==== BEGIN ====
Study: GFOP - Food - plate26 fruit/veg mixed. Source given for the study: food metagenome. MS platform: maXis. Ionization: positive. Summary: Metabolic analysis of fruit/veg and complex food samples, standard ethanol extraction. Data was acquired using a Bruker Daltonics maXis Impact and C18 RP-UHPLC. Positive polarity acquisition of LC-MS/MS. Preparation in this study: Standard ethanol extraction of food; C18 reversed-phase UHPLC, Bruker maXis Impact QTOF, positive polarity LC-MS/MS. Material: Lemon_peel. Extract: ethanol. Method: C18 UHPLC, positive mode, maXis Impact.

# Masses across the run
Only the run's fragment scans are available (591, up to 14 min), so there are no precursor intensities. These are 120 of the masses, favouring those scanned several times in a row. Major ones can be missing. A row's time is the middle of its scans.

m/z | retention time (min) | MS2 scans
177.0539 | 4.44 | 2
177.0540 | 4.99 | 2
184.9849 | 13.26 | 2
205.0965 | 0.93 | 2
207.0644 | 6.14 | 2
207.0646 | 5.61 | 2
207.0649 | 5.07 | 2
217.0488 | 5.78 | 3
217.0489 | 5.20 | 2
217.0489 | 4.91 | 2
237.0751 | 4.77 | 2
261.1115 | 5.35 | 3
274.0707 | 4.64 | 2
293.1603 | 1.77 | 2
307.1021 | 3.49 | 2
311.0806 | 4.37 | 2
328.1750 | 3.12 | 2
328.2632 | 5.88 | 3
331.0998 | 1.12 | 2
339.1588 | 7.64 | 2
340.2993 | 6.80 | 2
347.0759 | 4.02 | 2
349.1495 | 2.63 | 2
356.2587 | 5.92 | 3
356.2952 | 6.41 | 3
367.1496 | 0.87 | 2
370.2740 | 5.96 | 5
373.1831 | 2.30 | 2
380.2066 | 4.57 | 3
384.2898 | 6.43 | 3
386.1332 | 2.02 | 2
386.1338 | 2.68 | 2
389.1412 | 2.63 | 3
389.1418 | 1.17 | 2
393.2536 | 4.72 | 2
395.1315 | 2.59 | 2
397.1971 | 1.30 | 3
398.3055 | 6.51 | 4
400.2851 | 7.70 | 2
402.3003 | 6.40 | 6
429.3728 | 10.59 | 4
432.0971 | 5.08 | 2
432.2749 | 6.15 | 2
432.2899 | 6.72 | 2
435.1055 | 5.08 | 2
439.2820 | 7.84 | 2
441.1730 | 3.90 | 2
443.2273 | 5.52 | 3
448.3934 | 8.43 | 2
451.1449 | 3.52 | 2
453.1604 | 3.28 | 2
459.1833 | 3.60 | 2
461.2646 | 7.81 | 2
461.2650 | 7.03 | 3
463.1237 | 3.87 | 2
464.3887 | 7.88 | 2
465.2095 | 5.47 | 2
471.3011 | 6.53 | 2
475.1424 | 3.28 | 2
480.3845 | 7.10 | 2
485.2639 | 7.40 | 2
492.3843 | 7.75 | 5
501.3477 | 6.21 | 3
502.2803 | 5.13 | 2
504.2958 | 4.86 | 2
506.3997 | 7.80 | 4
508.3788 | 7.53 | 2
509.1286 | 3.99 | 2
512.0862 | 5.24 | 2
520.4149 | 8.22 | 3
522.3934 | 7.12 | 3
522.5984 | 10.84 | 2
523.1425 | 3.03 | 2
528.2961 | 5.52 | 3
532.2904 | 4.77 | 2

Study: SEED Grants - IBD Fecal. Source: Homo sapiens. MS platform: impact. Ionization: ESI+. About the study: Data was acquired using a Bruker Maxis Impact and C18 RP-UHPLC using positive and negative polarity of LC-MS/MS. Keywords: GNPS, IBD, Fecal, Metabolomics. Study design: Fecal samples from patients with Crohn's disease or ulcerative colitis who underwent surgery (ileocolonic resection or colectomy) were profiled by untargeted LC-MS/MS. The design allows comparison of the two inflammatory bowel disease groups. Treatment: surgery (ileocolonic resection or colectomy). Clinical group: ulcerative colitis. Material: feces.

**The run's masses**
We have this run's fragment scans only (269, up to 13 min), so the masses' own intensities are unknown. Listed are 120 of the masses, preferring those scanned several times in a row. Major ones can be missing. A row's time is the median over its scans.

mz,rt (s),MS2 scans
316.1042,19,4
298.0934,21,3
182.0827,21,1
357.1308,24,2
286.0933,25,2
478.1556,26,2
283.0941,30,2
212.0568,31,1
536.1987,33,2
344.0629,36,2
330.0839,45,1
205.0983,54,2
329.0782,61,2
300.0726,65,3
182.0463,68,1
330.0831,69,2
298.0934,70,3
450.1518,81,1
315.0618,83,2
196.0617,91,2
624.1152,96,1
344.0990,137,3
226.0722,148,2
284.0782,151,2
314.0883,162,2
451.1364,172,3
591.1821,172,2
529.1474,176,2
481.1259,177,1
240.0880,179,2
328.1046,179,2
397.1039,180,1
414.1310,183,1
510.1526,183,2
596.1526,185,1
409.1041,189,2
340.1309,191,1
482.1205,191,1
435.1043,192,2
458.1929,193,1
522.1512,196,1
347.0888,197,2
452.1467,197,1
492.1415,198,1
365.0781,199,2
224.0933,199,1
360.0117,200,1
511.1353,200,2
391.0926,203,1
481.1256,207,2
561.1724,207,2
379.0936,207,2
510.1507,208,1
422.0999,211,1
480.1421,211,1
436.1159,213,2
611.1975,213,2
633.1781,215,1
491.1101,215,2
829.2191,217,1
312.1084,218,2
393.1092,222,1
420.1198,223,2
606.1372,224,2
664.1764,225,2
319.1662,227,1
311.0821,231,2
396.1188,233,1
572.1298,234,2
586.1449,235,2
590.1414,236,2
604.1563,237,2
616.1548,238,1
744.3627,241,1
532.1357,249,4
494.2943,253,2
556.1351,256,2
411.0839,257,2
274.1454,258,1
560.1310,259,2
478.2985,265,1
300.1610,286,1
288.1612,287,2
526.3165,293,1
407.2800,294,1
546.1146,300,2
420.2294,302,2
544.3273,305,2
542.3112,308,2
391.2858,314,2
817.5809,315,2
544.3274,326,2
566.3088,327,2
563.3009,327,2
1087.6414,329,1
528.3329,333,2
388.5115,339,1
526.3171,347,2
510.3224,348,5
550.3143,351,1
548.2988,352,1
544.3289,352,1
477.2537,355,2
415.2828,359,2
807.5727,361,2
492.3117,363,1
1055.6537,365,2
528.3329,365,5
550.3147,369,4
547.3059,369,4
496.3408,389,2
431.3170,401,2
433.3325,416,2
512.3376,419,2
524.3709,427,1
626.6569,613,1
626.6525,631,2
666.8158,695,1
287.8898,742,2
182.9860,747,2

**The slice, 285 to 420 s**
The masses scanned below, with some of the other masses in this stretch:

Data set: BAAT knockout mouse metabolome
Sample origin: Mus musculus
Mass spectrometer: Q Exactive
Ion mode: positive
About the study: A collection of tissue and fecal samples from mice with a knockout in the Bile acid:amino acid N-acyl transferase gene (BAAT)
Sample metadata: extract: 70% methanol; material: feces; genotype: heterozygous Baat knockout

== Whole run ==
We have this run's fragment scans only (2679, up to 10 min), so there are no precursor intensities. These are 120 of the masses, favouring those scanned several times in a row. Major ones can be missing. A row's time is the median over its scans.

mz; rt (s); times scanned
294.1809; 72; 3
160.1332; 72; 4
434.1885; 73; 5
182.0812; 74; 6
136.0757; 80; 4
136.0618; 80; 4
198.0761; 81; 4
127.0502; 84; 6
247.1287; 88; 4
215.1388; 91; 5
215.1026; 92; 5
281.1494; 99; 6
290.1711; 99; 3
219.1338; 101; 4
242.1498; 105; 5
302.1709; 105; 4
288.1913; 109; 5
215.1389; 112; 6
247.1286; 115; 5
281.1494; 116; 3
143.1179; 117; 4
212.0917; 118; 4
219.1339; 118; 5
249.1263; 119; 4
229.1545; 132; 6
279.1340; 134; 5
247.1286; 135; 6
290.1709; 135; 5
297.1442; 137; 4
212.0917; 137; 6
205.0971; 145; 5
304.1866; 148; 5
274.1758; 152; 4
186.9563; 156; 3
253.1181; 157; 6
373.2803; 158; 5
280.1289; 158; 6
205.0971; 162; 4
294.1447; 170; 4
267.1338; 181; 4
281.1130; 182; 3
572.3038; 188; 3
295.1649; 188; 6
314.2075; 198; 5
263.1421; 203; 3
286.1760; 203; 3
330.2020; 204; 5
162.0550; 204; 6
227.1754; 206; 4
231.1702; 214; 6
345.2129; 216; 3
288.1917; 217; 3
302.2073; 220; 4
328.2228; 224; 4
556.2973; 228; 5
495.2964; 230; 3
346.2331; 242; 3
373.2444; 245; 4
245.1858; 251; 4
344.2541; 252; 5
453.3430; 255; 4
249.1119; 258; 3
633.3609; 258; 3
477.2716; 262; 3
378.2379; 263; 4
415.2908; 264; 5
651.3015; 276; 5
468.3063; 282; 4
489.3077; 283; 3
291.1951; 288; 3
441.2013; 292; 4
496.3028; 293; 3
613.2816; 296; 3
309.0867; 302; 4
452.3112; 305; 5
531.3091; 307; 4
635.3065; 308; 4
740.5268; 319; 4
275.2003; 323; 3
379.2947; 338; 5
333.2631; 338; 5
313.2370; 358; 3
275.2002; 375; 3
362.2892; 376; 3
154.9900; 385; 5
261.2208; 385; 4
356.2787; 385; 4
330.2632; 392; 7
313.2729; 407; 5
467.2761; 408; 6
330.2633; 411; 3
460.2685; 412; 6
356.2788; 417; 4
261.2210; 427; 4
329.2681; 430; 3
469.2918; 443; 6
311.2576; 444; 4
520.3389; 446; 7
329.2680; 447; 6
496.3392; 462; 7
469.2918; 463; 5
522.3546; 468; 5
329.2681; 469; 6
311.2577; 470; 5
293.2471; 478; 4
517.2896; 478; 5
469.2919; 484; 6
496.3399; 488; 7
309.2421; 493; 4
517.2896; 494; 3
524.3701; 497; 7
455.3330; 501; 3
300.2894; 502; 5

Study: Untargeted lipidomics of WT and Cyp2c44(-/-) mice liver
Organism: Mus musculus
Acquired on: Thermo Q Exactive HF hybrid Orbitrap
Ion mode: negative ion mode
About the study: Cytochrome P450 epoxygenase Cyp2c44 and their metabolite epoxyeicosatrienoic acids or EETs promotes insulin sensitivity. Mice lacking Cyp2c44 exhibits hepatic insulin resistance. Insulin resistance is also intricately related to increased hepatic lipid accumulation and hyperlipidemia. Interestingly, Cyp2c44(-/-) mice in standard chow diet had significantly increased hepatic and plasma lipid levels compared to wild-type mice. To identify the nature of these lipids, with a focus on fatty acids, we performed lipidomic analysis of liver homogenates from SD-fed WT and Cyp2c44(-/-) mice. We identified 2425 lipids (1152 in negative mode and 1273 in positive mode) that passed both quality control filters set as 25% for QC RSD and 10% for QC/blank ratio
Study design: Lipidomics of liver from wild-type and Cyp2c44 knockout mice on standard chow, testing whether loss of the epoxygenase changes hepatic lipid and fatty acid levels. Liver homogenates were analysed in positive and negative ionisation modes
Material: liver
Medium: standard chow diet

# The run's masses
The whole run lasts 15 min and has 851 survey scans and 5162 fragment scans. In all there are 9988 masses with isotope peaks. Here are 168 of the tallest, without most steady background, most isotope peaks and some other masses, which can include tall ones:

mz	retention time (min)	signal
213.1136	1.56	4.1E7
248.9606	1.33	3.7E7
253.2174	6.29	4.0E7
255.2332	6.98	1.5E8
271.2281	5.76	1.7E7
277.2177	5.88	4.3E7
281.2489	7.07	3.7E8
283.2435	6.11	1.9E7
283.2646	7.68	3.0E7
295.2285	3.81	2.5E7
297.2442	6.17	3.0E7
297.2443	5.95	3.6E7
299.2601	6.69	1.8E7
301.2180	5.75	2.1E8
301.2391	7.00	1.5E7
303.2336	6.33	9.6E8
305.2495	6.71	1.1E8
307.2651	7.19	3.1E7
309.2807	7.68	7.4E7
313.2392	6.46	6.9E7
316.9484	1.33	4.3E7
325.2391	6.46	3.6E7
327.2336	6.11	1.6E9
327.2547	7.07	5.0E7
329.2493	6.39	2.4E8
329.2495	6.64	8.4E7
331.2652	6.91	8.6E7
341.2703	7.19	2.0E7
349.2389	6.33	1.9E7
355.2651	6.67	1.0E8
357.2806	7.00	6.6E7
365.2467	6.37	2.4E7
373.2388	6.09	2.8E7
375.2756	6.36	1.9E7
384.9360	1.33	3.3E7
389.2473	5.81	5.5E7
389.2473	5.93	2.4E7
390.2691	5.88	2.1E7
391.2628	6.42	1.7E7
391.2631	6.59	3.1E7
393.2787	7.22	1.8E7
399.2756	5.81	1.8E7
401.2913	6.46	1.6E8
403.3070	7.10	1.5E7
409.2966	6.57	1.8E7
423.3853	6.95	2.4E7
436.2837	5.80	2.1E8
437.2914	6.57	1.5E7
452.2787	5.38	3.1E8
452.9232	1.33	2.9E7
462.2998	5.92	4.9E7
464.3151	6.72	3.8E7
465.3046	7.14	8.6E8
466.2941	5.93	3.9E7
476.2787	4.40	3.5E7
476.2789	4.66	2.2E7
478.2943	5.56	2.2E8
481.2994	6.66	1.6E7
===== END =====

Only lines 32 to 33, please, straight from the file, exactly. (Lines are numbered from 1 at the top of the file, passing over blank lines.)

373.1831 | 2.30 | 2
380.2066 | 4.57 | 3